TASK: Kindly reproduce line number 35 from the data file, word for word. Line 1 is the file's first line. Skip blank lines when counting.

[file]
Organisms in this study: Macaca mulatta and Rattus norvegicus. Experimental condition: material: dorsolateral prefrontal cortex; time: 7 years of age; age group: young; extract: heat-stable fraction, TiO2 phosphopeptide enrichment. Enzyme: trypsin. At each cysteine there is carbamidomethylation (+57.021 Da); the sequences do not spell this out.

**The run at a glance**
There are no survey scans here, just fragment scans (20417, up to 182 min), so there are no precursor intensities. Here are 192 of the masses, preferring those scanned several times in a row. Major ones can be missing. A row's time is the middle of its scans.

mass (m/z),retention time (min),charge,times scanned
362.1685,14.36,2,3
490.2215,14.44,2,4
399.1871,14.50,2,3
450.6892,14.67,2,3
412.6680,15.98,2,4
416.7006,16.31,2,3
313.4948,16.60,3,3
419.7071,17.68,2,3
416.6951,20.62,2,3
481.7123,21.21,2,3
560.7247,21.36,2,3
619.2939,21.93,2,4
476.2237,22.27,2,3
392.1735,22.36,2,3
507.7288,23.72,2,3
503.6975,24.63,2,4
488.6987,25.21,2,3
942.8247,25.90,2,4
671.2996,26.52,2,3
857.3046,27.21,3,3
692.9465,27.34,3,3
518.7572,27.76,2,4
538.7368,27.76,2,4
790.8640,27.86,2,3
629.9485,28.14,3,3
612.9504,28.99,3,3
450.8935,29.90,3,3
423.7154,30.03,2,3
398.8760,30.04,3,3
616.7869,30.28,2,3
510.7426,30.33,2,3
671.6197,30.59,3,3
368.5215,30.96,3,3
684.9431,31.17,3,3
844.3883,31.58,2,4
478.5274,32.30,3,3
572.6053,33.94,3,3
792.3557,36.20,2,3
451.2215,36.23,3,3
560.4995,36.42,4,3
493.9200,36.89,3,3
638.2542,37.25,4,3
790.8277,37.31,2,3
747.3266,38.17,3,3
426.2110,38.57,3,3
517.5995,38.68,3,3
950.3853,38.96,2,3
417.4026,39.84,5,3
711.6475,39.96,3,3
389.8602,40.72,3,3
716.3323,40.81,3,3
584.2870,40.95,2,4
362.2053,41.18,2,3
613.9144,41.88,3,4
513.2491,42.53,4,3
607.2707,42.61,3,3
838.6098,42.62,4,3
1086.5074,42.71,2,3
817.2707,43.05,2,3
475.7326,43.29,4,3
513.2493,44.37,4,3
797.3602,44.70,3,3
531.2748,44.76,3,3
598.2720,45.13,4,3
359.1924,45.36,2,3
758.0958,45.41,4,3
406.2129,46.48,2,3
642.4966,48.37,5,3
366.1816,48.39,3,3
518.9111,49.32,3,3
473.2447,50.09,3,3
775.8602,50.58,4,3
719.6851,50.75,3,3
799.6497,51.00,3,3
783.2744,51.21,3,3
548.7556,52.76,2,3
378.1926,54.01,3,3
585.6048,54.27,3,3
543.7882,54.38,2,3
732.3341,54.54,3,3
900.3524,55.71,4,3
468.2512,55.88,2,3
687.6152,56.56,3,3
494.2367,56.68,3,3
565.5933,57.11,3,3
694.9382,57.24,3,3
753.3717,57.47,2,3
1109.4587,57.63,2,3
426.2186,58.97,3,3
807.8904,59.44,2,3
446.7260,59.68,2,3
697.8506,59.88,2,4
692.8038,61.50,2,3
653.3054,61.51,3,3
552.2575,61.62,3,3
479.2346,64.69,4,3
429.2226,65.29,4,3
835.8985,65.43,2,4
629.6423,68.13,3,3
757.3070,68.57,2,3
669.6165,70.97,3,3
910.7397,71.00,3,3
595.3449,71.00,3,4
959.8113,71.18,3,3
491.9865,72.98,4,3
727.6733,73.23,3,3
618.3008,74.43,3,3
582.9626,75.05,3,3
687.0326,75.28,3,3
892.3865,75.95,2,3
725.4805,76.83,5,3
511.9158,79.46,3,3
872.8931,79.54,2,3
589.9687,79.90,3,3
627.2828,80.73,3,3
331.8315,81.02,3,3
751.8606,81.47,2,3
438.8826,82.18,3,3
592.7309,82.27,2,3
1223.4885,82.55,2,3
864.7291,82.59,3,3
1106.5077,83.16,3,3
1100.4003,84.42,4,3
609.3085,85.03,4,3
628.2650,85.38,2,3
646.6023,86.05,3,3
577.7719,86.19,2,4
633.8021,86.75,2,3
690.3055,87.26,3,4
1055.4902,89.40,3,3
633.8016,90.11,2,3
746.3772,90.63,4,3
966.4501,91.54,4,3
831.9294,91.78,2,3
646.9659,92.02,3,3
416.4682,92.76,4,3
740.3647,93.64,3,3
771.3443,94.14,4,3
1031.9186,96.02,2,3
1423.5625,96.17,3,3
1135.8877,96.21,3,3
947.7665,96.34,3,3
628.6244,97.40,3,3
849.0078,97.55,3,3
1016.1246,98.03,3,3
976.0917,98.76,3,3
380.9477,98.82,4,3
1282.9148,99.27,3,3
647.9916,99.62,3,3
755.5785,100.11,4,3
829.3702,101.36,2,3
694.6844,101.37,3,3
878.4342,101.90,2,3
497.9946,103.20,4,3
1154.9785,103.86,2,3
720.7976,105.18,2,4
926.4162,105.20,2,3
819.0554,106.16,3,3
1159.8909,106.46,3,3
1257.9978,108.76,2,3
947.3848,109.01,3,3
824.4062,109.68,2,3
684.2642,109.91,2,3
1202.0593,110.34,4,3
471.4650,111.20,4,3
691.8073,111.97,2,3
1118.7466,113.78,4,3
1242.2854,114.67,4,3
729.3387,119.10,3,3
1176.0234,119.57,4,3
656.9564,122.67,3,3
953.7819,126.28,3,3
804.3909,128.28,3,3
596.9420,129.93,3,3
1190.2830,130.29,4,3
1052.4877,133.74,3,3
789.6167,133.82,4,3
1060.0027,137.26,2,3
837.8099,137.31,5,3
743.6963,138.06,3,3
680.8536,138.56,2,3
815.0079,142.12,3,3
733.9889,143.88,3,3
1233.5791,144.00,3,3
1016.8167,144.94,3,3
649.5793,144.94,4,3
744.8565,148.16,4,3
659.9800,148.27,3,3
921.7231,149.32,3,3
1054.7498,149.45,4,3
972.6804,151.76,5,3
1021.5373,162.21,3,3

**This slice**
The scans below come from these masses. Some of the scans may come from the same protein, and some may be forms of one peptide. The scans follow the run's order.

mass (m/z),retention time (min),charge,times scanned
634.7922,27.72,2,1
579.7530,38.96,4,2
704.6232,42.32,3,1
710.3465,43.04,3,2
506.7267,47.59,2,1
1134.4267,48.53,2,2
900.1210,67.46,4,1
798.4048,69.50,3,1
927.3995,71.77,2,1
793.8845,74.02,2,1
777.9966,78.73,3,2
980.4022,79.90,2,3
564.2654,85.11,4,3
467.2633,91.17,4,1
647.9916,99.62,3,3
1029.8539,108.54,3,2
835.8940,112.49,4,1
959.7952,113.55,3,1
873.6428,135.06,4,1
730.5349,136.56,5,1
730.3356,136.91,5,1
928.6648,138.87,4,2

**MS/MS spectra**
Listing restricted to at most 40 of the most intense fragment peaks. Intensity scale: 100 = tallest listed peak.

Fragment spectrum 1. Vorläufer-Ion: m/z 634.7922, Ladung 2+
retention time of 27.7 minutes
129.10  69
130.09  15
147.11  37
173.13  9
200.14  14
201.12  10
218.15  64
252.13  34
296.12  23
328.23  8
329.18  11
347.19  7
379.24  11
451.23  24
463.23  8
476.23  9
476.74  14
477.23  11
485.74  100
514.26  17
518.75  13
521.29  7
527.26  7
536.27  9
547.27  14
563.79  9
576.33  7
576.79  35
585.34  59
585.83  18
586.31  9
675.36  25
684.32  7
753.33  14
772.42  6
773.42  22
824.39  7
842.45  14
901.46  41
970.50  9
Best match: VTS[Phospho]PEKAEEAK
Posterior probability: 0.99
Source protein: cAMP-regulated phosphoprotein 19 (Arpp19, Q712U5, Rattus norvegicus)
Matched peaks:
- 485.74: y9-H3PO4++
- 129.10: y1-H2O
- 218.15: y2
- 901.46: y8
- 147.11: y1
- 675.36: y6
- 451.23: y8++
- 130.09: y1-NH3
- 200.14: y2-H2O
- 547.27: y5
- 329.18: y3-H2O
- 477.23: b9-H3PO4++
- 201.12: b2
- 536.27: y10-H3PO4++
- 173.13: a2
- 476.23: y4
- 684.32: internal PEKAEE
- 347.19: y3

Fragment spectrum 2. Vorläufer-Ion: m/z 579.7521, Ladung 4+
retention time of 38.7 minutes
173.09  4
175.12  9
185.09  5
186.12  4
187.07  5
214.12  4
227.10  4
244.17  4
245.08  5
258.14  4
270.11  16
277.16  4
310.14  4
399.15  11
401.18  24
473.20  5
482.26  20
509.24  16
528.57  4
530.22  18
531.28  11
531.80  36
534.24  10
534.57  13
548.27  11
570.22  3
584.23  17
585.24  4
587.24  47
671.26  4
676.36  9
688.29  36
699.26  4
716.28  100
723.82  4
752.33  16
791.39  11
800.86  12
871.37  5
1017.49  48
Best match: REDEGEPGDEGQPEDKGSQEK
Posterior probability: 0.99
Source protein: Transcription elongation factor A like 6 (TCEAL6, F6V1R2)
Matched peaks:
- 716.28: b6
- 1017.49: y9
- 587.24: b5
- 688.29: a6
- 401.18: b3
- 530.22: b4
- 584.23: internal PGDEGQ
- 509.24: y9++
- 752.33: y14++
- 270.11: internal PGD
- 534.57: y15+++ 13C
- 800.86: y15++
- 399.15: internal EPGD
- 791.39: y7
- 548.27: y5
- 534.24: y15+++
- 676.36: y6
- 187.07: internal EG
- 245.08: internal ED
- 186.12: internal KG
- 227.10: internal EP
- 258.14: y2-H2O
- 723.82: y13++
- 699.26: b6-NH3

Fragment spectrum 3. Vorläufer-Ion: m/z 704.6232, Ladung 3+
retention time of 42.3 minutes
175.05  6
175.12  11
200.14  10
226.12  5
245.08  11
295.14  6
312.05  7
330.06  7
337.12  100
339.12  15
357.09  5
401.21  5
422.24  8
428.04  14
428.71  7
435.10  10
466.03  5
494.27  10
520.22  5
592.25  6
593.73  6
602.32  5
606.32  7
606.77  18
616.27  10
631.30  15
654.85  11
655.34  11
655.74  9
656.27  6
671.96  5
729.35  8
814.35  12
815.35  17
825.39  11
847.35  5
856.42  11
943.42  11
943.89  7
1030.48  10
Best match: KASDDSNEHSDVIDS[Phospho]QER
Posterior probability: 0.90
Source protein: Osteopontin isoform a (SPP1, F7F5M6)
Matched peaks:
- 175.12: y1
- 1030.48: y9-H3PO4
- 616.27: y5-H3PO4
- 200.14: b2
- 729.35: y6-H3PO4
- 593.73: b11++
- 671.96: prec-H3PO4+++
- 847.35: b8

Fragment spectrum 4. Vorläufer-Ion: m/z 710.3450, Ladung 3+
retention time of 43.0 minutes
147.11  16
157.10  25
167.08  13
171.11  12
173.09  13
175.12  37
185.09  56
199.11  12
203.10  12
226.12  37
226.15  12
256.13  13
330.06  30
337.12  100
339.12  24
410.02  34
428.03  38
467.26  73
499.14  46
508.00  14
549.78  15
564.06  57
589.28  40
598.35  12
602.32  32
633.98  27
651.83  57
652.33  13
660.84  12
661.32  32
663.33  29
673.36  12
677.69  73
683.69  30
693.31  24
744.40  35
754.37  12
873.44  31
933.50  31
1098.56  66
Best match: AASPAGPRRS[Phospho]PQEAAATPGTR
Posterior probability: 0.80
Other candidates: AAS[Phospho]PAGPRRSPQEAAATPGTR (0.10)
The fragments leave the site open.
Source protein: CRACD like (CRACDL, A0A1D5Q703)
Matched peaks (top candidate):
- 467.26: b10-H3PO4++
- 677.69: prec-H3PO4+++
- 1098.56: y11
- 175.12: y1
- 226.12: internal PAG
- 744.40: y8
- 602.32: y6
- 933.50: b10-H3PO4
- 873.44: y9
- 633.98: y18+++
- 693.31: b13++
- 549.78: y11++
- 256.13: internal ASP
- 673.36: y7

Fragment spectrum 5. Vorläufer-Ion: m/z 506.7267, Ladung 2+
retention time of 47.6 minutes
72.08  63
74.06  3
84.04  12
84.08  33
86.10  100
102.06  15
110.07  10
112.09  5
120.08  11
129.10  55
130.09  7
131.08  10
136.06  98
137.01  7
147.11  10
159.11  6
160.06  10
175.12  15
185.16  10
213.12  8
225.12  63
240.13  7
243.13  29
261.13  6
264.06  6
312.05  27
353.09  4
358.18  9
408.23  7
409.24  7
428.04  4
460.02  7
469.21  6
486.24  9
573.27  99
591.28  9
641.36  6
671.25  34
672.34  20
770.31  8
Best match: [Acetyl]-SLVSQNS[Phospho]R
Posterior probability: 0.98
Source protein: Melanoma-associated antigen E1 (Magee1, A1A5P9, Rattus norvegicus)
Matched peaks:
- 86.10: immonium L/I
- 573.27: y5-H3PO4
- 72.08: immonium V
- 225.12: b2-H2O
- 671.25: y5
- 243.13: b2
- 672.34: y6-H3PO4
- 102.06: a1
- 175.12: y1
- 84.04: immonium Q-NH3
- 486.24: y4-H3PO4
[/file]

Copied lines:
510.7426,30.33,2,3